Wild men who caught and sang the sun in flight,
And learn, too late, they grieved it on its way,
Do not go gentle into that good night.

Grave men, near death, who see with blinding sight
Blind eyes could blaze like meteors and be gay,
Rage, rage against the dying of the light.

And you, my father, there on that sad height,
Curse, bless, me now with your fierce tears, I pray.
Do not go gentle into that good night.
Rage, rage against the dying of the light.

© My photos show a wooden statue of Dylan Thomas, “The Boathouse” where he lived for the last four years of his life and his grave.

© Andrea Neidle, My Life in Poems

The power of poetry

Today is National Poetry Day.

I suppose I should be saying or writing something profound.

I don’t have a new poem to offer you. However, I just heard something interesting on the BBC news tonight that I would like to share with you.

It seems that people who have dementia respond to poetry – sometimes with just a smile or a flicker of recognition. Sometimes even joining in with the words.

This does not surprise me. Those of us who learned poems as kids can often still recite them – even when we can’t remember the title of the book we last read – or even what we had for dinner the night before!

I  remember how at our daughter’s wedding ceremony we were all moved to tears when my son-in-law’s grandfather, who had dementia, seemed to respond to the familiar words and melodies. I had also seen it when prayers were said in the synagogue at his nursing home. Elderly people – many of them with dementia – joining in with the songs and the familiar prayers. Sometimes mouthing the words or even saying them out loud.  It was amazing to see.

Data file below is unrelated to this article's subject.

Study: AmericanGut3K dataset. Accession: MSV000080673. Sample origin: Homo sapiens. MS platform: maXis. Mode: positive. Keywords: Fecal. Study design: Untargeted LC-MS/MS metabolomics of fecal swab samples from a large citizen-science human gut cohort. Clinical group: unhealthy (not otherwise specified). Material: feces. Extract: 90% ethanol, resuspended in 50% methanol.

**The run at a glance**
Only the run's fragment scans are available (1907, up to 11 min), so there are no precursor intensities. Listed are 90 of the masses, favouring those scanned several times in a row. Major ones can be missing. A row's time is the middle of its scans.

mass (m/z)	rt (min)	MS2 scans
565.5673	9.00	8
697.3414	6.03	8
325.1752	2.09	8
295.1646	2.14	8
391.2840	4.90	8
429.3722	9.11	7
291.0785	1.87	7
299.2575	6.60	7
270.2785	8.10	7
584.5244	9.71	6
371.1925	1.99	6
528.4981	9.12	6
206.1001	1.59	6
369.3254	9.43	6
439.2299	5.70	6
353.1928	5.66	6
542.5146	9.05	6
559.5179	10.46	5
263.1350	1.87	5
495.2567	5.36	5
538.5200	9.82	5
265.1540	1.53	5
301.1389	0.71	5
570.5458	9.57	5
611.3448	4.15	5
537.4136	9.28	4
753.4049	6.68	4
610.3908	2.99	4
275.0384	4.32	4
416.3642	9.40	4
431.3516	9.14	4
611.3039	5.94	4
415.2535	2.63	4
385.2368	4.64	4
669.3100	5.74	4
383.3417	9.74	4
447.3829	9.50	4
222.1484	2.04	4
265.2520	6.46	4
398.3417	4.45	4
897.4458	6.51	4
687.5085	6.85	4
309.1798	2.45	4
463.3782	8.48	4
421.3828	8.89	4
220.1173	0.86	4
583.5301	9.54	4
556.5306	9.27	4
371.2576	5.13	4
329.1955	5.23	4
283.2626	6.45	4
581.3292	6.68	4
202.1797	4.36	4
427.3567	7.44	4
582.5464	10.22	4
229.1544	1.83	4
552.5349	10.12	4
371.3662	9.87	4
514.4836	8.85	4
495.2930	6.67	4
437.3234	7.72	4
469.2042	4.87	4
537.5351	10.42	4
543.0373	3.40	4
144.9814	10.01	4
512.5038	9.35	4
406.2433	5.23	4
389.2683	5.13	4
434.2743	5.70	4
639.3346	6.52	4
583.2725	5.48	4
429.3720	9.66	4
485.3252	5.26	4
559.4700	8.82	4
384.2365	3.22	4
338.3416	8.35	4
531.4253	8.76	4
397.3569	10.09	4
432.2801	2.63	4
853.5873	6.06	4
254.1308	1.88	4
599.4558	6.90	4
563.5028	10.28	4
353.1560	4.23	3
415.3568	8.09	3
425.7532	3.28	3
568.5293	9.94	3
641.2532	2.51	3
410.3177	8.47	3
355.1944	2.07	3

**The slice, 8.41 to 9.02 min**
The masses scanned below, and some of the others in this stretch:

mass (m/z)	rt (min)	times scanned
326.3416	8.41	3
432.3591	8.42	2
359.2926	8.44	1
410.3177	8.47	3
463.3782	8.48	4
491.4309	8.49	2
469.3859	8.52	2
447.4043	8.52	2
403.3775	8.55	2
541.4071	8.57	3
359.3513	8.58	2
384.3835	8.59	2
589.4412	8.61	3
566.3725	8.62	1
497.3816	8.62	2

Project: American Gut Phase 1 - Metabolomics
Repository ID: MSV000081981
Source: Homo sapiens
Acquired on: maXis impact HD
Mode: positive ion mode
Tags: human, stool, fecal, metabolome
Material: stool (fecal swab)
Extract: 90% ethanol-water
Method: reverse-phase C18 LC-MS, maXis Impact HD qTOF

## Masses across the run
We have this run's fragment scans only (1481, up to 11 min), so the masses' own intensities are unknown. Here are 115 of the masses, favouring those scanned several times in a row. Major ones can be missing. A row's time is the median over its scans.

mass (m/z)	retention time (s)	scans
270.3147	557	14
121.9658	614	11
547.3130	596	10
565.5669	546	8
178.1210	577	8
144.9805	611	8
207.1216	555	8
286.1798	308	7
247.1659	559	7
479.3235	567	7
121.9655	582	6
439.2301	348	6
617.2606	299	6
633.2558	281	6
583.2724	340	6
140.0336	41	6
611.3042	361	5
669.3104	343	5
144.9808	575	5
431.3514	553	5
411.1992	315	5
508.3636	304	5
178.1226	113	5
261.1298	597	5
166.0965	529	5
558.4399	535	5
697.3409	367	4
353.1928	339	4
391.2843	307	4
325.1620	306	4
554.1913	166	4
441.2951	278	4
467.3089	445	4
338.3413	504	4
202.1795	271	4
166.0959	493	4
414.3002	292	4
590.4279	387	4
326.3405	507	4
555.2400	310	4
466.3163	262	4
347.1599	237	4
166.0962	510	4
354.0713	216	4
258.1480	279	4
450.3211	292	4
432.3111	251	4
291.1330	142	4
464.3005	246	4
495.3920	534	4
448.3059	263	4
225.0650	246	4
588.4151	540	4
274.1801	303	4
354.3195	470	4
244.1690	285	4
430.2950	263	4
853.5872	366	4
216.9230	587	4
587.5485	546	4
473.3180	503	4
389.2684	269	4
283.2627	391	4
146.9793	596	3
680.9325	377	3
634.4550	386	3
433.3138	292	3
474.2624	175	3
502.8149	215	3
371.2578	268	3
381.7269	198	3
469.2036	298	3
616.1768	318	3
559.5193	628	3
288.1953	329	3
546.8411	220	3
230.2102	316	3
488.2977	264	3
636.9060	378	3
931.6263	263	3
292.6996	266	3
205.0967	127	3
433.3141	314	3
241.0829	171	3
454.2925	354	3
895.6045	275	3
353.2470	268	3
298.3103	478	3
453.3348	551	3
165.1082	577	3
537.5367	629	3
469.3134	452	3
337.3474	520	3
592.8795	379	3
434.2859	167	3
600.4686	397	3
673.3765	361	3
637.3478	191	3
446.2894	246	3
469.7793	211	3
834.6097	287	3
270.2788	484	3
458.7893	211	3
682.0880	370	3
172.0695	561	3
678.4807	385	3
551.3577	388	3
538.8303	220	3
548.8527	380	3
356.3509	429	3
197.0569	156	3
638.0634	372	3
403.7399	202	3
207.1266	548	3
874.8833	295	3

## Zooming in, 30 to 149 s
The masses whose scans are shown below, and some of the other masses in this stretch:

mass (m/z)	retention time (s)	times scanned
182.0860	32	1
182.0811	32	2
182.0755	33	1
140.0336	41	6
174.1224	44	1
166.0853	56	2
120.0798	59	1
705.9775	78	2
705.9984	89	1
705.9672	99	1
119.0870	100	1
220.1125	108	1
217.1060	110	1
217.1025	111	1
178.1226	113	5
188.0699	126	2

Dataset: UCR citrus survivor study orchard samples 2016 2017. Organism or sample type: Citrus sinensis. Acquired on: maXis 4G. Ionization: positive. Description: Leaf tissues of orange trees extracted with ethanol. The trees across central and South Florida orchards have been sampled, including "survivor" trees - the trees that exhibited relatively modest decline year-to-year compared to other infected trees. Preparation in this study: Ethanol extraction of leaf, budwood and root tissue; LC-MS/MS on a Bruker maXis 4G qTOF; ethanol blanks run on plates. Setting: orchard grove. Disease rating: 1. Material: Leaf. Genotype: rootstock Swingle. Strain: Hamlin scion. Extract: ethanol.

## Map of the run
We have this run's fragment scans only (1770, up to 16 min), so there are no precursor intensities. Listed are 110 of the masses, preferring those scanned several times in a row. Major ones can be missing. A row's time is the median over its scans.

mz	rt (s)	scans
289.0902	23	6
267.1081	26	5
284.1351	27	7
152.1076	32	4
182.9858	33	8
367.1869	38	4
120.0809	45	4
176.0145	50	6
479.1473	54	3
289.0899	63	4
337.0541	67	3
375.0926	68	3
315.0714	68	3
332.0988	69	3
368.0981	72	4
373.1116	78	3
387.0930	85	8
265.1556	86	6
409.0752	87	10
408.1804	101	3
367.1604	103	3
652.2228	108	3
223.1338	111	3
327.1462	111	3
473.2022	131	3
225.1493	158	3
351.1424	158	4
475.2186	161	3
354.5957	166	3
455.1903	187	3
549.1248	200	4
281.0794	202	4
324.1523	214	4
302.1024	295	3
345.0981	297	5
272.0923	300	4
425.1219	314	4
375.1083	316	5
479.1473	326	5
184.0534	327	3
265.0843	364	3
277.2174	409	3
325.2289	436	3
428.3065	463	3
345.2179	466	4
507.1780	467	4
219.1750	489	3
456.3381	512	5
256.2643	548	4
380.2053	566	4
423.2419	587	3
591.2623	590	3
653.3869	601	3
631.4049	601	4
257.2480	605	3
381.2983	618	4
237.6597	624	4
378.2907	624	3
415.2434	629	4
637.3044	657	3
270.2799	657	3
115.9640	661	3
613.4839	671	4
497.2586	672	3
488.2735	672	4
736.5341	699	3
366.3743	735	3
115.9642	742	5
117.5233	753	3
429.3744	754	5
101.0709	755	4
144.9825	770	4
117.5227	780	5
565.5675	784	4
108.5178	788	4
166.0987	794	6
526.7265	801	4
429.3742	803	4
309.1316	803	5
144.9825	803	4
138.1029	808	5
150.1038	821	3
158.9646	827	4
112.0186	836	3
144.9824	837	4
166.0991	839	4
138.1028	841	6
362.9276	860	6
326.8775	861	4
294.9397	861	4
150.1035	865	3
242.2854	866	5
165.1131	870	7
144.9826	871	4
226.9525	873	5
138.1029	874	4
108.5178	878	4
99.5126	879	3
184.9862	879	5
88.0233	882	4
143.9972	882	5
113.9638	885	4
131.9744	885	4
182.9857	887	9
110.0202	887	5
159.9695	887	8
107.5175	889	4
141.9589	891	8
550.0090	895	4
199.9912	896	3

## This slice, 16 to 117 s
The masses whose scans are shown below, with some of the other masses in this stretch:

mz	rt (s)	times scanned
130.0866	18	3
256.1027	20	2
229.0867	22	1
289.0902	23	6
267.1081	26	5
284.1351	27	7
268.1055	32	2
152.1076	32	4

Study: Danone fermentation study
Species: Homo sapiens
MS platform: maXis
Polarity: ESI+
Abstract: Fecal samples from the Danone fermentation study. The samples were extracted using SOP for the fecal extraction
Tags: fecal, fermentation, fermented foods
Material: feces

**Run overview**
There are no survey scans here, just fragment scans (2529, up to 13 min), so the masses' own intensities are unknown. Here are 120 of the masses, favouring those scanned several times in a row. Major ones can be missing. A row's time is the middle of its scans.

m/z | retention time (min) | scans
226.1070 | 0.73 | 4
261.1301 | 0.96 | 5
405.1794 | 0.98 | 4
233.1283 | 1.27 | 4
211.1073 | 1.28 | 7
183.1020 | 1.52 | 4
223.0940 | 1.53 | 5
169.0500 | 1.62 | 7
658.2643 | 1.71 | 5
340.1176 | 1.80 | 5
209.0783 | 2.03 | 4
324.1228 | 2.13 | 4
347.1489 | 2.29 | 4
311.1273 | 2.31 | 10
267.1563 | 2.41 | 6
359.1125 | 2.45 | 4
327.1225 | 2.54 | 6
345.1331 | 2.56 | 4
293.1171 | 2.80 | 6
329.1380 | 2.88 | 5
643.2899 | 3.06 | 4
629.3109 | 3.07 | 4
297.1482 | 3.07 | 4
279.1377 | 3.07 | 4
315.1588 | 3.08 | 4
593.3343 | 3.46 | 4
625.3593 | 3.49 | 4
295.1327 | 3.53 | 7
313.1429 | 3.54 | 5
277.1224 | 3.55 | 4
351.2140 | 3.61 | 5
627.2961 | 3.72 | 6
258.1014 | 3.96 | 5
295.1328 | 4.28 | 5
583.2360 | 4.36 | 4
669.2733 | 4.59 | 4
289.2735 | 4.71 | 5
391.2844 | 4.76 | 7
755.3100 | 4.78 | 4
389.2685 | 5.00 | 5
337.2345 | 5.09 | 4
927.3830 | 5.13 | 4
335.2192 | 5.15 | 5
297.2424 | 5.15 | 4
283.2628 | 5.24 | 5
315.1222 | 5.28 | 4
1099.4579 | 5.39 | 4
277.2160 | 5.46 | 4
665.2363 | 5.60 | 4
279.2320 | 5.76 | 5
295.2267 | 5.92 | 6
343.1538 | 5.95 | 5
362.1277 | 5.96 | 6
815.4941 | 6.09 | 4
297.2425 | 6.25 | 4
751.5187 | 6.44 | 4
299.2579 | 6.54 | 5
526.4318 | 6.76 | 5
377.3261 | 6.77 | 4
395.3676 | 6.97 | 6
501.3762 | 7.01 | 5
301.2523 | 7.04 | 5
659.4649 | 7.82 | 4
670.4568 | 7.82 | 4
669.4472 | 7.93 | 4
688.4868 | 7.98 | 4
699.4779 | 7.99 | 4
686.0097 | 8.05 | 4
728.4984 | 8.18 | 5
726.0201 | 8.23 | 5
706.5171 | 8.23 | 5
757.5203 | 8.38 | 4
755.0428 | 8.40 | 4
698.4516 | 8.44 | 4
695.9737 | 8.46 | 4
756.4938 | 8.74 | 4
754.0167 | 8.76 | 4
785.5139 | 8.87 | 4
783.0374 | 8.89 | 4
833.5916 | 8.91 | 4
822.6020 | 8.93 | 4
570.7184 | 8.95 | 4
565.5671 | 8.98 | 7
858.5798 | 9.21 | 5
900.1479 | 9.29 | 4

So yes, there is power in poetry, prayers and music. To these things that we all hold inside us.

When it’s my turn, I want Robert Louis Stevenson,  Wilfred Owen, Leonard Cohen and also to hear the cherished voices of my own children and grandchildren.

So, to celebrate National Poetry Day, let’s all learn a poem by heart today – and tell it to our children tomorrow.

Here’s an easy one to remember  from Robert Louis Stevenson:

The world is so full of a number of things

I’m sure we should all be as happy as kings.

Or how about this one – from me.

Poems are very hard to write

I think about them in the night

I wish that I had time to play

Then I’d write poems in the day!

Happy National Poetry Day everyone!

© Andrea Neidle, My Life in Poems